This study aimed to explore the protective effect of hydrogen as an antioxidant on monocrotaline (MCT)-induced pulmonary hypertension (PH). Forty-eight SD rats were equally randomized into four groups: SHAM group, MCT group, MCT+Oral-H2 group and MCT+Inj-H2 group. The results showed that the mean pulmonary arterial pressure, right ventricle weight and right ventricular hypertrophy index in MCT group were significant higher than those in SHAM group; pulmonary inflammatory response, atrial natriuretic factor, 3-nitrityrosine and intercellular adhesion molecule-1 were also increased significantly in MCT group. These indexes were decreased significantly in both MCT+Oral-H2 group and MCT+Inj-H2 group, which indicate Oral-H2 and Inj-H2 have similar effects of preventing the development of PH and mitigating RV hypertrophy. The protective effect of hydrogen is associated with its antioxidative ability and action of reducing pulmonary inflammatory response. While Oral-H2 is more convenient than Inj-H2, Oral-H2 may be ideal for clinical use in future.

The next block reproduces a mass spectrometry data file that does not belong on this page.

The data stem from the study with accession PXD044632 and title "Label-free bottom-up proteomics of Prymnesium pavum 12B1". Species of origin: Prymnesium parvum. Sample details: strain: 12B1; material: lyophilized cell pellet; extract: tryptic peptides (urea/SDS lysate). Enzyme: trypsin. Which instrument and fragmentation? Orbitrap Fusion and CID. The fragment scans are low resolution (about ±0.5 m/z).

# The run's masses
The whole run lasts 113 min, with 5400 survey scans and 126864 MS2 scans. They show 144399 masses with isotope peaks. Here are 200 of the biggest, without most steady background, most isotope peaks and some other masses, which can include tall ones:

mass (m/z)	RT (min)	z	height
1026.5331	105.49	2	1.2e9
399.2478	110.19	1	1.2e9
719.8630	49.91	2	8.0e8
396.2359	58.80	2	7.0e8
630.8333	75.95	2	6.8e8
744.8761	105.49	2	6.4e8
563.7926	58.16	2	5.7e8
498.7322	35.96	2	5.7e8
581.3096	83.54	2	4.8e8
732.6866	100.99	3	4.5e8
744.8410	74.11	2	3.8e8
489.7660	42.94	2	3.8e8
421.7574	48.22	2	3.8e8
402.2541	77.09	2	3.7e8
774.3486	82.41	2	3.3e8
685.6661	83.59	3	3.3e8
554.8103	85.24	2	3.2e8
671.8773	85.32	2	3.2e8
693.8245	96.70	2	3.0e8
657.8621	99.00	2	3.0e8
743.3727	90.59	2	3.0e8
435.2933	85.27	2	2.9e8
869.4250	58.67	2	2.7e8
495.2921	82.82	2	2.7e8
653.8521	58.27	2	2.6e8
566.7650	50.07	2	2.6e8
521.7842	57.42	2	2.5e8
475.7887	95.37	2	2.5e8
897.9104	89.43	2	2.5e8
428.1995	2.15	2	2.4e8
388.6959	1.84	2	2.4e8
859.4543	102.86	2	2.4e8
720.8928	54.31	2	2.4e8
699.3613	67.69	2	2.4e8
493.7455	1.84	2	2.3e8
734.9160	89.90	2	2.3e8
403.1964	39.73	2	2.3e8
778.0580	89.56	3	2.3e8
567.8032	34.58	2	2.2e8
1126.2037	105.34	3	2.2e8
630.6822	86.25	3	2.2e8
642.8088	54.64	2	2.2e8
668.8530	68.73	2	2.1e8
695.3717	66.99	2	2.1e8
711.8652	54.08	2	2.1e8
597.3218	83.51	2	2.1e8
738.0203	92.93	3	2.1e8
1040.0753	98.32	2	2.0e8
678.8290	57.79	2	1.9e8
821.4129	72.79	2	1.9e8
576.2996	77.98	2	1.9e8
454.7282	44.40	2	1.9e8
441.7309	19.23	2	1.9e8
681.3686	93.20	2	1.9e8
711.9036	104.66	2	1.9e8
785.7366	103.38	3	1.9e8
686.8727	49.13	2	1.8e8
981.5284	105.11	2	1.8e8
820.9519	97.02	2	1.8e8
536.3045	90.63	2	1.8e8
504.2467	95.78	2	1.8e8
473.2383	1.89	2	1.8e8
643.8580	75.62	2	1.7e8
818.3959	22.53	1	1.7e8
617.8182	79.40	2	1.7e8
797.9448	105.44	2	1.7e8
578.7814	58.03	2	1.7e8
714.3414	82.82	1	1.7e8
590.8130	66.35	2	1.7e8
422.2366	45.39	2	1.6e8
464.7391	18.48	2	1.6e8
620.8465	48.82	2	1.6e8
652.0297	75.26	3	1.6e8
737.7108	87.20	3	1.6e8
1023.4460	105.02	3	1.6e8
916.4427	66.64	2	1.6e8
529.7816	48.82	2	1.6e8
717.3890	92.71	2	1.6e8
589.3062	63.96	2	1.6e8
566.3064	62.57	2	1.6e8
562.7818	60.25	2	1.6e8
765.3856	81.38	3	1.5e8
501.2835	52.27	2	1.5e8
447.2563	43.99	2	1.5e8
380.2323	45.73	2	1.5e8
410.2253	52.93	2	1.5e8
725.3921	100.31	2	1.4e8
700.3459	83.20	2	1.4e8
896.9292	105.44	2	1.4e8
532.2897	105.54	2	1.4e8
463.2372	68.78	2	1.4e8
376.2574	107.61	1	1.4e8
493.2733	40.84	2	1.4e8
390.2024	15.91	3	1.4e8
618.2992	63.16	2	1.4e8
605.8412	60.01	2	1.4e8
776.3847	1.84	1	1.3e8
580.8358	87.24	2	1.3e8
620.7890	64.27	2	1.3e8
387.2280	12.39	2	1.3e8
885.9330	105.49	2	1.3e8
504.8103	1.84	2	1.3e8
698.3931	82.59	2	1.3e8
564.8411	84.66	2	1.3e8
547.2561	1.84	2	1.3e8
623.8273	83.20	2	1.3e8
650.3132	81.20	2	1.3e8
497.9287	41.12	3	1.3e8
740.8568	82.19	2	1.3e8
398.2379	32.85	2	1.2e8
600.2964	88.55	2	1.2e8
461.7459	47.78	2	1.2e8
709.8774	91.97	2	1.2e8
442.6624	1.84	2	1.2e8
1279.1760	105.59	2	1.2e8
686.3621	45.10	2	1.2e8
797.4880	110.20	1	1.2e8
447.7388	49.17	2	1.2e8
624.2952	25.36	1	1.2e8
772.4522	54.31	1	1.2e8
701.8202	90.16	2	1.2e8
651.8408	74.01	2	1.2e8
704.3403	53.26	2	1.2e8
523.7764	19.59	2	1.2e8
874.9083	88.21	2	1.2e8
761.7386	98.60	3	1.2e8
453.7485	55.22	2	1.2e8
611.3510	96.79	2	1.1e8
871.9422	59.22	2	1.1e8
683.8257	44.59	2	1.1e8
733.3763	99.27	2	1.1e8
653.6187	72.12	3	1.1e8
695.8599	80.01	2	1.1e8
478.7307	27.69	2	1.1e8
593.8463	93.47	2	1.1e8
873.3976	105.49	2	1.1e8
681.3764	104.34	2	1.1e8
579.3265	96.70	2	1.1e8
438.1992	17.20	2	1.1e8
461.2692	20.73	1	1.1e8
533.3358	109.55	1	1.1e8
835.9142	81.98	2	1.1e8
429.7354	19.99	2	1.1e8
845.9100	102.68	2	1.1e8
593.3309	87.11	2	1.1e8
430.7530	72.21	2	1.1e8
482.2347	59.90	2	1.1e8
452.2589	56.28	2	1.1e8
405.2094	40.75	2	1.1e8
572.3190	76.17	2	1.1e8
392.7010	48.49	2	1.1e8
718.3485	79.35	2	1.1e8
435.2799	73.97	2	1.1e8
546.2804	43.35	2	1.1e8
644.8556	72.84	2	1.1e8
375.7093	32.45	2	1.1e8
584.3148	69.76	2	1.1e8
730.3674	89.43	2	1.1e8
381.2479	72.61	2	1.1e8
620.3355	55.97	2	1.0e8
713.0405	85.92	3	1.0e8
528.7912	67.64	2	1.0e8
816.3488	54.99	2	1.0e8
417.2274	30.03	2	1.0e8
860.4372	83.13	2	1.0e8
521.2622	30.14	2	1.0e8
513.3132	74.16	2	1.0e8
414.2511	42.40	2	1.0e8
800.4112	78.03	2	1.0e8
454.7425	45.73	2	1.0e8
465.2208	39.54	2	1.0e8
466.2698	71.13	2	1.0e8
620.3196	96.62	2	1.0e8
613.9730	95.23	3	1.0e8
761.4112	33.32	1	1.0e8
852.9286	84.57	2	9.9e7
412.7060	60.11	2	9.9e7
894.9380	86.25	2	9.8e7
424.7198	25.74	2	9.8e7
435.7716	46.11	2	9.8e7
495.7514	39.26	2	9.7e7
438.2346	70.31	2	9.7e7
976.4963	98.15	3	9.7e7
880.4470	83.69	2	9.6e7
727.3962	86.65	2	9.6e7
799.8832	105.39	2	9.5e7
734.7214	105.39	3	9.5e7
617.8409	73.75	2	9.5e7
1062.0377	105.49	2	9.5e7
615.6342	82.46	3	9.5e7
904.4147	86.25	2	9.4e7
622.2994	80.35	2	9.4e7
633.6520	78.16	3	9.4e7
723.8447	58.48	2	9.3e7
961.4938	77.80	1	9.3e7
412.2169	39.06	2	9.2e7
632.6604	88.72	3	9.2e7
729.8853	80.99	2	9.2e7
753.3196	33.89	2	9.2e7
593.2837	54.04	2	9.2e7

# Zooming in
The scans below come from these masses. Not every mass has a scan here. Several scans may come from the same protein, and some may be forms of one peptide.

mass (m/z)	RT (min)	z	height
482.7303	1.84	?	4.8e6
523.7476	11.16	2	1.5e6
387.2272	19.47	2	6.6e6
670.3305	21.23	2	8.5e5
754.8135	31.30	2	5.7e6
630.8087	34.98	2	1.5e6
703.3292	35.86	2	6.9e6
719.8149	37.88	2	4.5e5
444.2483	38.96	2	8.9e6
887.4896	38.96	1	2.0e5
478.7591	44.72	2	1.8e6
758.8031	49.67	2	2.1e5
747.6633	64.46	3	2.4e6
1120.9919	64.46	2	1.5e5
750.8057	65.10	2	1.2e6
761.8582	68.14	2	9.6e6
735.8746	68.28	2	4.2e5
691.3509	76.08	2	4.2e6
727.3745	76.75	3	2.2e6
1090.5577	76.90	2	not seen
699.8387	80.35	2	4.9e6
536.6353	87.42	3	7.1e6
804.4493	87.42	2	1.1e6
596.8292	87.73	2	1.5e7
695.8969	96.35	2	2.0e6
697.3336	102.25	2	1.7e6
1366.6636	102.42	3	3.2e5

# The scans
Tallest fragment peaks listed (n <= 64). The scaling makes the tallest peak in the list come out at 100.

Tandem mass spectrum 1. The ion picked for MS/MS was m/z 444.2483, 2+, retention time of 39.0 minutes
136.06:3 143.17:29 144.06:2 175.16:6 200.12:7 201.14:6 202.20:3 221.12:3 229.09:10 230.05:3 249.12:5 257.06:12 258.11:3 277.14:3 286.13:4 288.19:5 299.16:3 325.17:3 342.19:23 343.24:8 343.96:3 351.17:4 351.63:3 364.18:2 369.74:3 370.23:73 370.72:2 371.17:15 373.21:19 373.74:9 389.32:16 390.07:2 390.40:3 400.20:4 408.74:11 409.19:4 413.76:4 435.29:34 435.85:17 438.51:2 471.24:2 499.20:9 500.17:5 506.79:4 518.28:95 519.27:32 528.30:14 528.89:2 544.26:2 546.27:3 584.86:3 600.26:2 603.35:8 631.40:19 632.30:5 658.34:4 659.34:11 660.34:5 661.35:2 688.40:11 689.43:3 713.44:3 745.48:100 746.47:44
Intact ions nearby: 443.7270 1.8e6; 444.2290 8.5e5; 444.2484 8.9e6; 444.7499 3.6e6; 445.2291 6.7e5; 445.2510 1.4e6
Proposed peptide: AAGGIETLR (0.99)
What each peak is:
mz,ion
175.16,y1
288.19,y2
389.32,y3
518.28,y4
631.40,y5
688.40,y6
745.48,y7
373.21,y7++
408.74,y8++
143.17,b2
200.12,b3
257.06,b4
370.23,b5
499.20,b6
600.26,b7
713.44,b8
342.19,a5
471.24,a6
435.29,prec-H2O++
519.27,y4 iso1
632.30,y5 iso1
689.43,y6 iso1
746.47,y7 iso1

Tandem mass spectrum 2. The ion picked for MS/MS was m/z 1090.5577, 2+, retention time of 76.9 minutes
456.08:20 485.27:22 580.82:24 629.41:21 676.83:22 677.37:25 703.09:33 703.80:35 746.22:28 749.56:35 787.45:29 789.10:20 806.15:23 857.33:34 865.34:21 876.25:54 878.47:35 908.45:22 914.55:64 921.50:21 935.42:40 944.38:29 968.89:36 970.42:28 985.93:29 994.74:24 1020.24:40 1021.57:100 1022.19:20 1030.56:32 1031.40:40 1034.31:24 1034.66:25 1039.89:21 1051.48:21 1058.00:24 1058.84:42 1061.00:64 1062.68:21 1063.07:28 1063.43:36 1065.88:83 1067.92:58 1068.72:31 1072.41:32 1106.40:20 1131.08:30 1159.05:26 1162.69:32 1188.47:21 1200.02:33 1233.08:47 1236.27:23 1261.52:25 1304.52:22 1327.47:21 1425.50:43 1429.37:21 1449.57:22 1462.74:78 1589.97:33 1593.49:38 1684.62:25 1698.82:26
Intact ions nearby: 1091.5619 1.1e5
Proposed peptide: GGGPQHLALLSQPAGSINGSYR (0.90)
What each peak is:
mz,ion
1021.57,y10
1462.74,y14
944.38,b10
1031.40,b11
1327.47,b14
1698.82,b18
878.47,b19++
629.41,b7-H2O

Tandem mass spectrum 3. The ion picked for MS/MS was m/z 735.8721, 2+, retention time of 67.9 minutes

Hydrogen-rich saline has been reported to prevent neointimal hyperplasia induced by carotid balloon injury. The purpose of the present study was to further investigate the molecular mechanisms underlying this phenomenon. Daily injection of a hydrogen-rich saline solution (HRSS) in rats was employed to study the effect of hydrogen on balloon injury-induced neointimal hyperplasia and the neointima/media ratio was assessed. HRSS significantly decreased the neointima area and neointima/media ratio in a dose-dependent manner. In vitro effects of hydrogen on fetal bovine serum (FBS)-induced vascular smooth muscle cell (VSMC) proliferation were also investigated. Hydrogen-rich medium (HRM) inhibited rat VSMC proliferation and migration induced by 10% FBS. FBS-induced reactive oxygen species (ROS) production and activation of intracellular Ras, MEK1/2, ERK1/2, proliferative cell nuclear antigen (PCNA), Akt were significantly inhibited by HRM. In addition, HRM blocked FBS-induced progression from the G0/G1 to the S-phase and increased the apoptosis rate of VSMCs. These results showed that hydrogen-rich saline was able to attenuate FBS-induced VSMC proliferation and neointimal hyperplasia by inhibiting ROS production and inactivating the Ras-ERK1/2-MEK1/2 and Akt pathways. Thus, HRSS may have potential therapeutic relevance for the prevention of human restenosis.